The following is an October 23rd editorial in The Province newspaper.
Vancouver Mayor Gregor Robertson and his Vision strategists clearly think that pointing out their main opponent's lack of elected experience is a winning strategy. Robertson and other Vision politicians have repeated the point of late, including during Wednesday's mayoral debate at Langara College when Robertson finally deigned to face off against Kirk LaPointe of the NPA. But it demonstrates, as is too often the case with Vision, real arrogance that voters should really think about.
LaPointe may not have been elected to office before but as a senior journalist, CBC ombudsman and adjunct professor at UBC he's been involved in politics and thinking about political issues for a lot longer than Robertson.
What's the mayor saying? That it is ridiculous for LaPointe or other newbies to run for office? That only elected politicians have enough brains or ideas to be elected? If that's true, what expertise did Robertson bring to the mayor's job when he was first elected after short careers as a juice maker and opposition MLA?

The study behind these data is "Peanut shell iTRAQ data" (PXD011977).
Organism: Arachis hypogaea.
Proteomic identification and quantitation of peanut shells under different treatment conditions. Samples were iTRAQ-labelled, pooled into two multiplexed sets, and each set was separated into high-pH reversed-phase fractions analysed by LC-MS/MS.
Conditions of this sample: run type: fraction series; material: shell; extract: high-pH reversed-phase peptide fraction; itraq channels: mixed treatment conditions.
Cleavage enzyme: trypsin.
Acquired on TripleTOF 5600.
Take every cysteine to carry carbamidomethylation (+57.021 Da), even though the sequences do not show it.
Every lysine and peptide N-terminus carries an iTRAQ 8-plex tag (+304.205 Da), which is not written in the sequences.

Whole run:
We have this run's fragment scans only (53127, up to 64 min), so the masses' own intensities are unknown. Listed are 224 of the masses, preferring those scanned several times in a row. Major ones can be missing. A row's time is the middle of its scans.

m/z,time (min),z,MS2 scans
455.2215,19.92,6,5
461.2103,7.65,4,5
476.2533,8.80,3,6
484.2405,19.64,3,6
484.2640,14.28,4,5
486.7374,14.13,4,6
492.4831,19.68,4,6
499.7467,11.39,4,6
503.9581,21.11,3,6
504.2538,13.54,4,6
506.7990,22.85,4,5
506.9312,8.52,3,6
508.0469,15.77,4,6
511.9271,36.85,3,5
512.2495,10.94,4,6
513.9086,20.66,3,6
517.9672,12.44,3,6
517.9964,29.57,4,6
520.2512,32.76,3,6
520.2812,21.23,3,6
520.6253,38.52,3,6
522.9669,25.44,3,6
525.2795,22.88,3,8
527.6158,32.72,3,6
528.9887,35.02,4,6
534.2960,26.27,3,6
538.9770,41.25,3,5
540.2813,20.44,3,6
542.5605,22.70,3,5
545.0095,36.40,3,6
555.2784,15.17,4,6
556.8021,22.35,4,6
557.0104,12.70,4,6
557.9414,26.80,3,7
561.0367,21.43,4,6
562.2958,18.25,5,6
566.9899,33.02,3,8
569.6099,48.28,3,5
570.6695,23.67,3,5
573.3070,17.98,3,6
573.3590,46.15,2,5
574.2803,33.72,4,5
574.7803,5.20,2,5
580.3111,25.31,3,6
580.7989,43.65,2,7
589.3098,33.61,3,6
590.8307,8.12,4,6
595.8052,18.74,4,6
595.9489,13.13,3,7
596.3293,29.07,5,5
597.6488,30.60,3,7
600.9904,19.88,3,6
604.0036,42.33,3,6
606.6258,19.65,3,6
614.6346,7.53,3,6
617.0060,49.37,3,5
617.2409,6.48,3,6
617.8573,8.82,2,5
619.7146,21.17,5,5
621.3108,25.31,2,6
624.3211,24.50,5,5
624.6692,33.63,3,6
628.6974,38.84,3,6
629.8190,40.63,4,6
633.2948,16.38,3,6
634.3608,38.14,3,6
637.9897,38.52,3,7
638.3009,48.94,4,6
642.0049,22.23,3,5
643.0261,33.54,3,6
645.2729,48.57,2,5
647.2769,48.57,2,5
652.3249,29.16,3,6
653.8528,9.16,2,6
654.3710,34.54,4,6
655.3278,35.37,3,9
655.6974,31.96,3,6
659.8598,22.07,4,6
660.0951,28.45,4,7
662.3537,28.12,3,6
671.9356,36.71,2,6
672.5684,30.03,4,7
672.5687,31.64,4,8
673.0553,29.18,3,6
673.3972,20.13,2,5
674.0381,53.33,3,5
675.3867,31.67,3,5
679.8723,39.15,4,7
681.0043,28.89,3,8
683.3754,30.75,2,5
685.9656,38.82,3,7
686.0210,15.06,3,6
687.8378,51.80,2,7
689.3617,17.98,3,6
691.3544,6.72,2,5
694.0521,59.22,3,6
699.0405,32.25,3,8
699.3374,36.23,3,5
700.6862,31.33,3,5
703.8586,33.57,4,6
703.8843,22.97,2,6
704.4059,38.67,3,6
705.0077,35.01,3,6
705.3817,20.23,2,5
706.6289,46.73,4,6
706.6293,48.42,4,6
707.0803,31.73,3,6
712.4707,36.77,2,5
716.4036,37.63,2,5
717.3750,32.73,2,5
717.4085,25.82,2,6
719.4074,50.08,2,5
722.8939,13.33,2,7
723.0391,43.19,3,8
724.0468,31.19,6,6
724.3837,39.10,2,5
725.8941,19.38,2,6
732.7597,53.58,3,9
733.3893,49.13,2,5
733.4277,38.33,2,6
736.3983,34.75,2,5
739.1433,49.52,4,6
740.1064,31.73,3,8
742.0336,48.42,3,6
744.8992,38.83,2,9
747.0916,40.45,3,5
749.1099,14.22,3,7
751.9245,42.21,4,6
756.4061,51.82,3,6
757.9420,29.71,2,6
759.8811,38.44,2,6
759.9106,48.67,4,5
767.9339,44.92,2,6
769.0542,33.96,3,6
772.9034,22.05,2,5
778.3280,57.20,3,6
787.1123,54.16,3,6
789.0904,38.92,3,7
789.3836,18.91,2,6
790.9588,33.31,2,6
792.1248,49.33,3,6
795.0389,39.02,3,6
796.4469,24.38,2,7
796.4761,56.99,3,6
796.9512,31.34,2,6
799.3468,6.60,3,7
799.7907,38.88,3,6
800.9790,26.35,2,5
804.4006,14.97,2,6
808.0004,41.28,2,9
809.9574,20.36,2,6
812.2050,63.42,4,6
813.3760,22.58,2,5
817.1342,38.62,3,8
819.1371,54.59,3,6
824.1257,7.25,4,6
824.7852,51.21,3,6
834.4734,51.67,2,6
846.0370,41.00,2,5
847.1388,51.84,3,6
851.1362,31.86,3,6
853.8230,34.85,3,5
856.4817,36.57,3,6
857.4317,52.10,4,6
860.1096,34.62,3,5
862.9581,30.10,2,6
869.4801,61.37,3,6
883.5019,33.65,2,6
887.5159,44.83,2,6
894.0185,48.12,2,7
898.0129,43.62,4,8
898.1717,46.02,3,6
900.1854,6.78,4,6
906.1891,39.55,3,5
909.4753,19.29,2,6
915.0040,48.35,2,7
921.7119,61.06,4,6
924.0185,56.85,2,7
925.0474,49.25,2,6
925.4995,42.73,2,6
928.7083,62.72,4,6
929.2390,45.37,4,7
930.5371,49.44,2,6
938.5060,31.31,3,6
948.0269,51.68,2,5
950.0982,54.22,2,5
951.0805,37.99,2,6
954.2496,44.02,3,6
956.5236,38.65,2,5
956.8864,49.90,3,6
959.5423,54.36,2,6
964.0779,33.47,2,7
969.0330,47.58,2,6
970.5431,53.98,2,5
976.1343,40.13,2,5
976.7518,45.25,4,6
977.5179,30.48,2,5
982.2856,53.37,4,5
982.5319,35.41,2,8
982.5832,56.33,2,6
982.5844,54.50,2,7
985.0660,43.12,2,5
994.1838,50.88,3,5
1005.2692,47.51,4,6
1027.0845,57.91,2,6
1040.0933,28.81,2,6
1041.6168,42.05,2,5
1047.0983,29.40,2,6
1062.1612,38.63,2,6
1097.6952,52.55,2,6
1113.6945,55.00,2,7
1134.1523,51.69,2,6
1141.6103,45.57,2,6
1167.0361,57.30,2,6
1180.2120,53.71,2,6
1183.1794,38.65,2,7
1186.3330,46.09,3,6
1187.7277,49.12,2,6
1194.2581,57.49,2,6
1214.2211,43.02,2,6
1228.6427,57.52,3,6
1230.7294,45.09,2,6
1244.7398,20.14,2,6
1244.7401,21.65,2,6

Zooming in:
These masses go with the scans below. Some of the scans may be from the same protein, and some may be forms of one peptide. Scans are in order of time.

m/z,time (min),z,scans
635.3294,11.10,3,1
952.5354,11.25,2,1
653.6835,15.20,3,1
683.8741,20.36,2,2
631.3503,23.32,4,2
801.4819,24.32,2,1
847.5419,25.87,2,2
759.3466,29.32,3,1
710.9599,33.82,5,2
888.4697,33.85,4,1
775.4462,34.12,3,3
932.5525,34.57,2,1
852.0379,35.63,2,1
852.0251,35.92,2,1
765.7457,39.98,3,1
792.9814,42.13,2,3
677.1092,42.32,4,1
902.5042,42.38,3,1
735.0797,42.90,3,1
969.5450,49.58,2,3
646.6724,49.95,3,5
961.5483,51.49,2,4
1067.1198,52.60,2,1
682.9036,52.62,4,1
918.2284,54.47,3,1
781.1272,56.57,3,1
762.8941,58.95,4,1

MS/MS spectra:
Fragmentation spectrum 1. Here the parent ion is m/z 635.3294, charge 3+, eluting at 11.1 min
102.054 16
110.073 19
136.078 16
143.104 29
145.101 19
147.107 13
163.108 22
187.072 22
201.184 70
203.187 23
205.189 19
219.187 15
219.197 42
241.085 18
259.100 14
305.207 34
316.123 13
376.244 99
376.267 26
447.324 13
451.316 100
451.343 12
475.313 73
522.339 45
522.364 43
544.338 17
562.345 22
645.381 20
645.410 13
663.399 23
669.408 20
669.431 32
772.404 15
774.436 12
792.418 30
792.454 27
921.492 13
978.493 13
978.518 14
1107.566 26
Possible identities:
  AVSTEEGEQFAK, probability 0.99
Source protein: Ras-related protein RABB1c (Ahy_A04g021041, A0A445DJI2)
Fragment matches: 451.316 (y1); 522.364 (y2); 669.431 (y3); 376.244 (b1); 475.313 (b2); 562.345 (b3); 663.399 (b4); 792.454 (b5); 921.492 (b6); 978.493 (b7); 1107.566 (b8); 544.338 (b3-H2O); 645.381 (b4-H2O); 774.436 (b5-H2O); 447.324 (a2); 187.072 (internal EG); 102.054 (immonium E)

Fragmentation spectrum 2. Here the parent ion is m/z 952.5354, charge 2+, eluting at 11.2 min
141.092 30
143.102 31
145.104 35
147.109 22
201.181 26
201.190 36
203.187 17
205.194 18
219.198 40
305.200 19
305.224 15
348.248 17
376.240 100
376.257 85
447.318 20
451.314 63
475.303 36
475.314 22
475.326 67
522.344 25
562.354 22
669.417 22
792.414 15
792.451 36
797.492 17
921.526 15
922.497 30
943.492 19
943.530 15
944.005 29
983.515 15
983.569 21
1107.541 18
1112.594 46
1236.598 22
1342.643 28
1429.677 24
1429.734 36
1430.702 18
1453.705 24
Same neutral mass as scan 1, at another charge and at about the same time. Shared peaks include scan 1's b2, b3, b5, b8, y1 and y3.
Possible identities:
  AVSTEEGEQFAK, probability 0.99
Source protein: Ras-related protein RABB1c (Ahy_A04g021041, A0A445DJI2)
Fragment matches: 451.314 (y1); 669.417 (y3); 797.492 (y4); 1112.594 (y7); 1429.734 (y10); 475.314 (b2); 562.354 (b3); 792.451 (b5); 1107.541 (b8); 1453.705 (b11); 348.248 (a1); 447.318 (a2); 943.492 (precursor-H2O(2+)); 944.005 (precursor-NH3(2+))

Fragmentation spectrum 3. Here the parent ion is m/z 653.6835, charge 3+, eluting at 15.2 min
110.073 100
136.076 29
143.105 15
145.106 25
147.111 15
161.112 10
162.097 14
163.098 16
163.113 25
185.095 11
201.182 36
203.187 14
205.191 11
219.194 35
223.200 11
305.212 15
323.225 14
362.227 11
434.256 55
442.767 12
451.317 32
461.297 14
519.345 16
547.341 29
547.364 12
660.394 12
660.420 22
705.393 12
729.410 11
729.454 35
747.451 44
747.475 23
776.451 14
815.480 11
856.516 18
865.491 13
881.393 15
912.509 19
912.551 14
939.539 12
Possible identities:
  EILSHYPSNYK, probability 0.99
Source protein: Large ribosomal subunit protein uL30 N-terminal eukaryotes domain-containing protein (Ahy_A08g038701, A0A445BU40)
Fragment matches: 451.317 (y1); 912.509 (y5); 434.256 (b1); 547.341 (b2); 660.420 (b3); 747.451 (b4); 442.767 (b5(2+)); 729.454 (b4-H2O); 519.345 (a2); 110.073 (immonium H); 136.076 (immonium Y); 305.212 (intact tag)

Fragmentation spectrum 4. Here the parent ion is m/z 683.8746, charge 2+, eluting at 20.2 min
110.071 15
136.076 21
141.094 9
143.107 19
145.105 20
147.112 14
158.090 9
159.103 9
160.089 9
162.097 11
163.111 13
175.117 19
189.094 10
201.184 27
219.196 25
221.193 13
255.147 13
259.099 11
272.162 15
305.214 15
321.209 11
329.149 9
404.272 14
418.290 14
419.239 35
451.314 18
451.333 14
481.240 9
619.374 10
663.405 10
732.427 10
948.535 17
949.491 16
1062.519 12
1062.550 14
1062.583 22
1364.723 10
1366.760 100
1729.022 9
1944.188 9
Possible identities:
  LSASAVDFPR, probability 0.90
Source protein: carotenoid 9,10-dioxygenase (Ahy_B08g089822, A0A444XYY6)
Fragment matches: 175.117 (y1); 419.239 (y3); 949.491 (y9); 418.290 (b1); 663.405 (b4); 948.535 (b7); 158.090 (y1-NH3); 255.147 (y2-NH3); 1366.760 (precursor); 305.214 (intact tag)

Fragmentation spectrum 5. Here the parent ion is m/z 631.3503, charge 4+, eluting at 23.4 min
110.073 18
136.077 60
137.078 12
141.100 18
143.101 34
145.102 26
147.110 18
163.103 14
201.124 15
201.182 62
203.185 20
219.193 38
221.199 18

LaPointe is raising issues that many Vancouverites are concerned about — the appalling traffic, secrecy at city hall, the lack of real public consultation in city planning and Vision's focus on issues outside the city's mandate. He may not have detailed solutions yet to all those issues, but Robertson either has none, doesn't care or is the source of the problems.
Democracy thrives on new ideas and new people; Robertson sounds like he believes he has some divine right to rule. The mayor should stop attacking LaPointe's résumé and start debating the issues.
The Province newspaper's editorial pages editor is Gordon Clark, who can be reached at email@example.com. Letters to the editor, specifically on the editorial above, can be sent to firstname.lastname@example.org.
Posted by Raymond Tomlin at October 25, 2014 1:42 PM in Decision 2014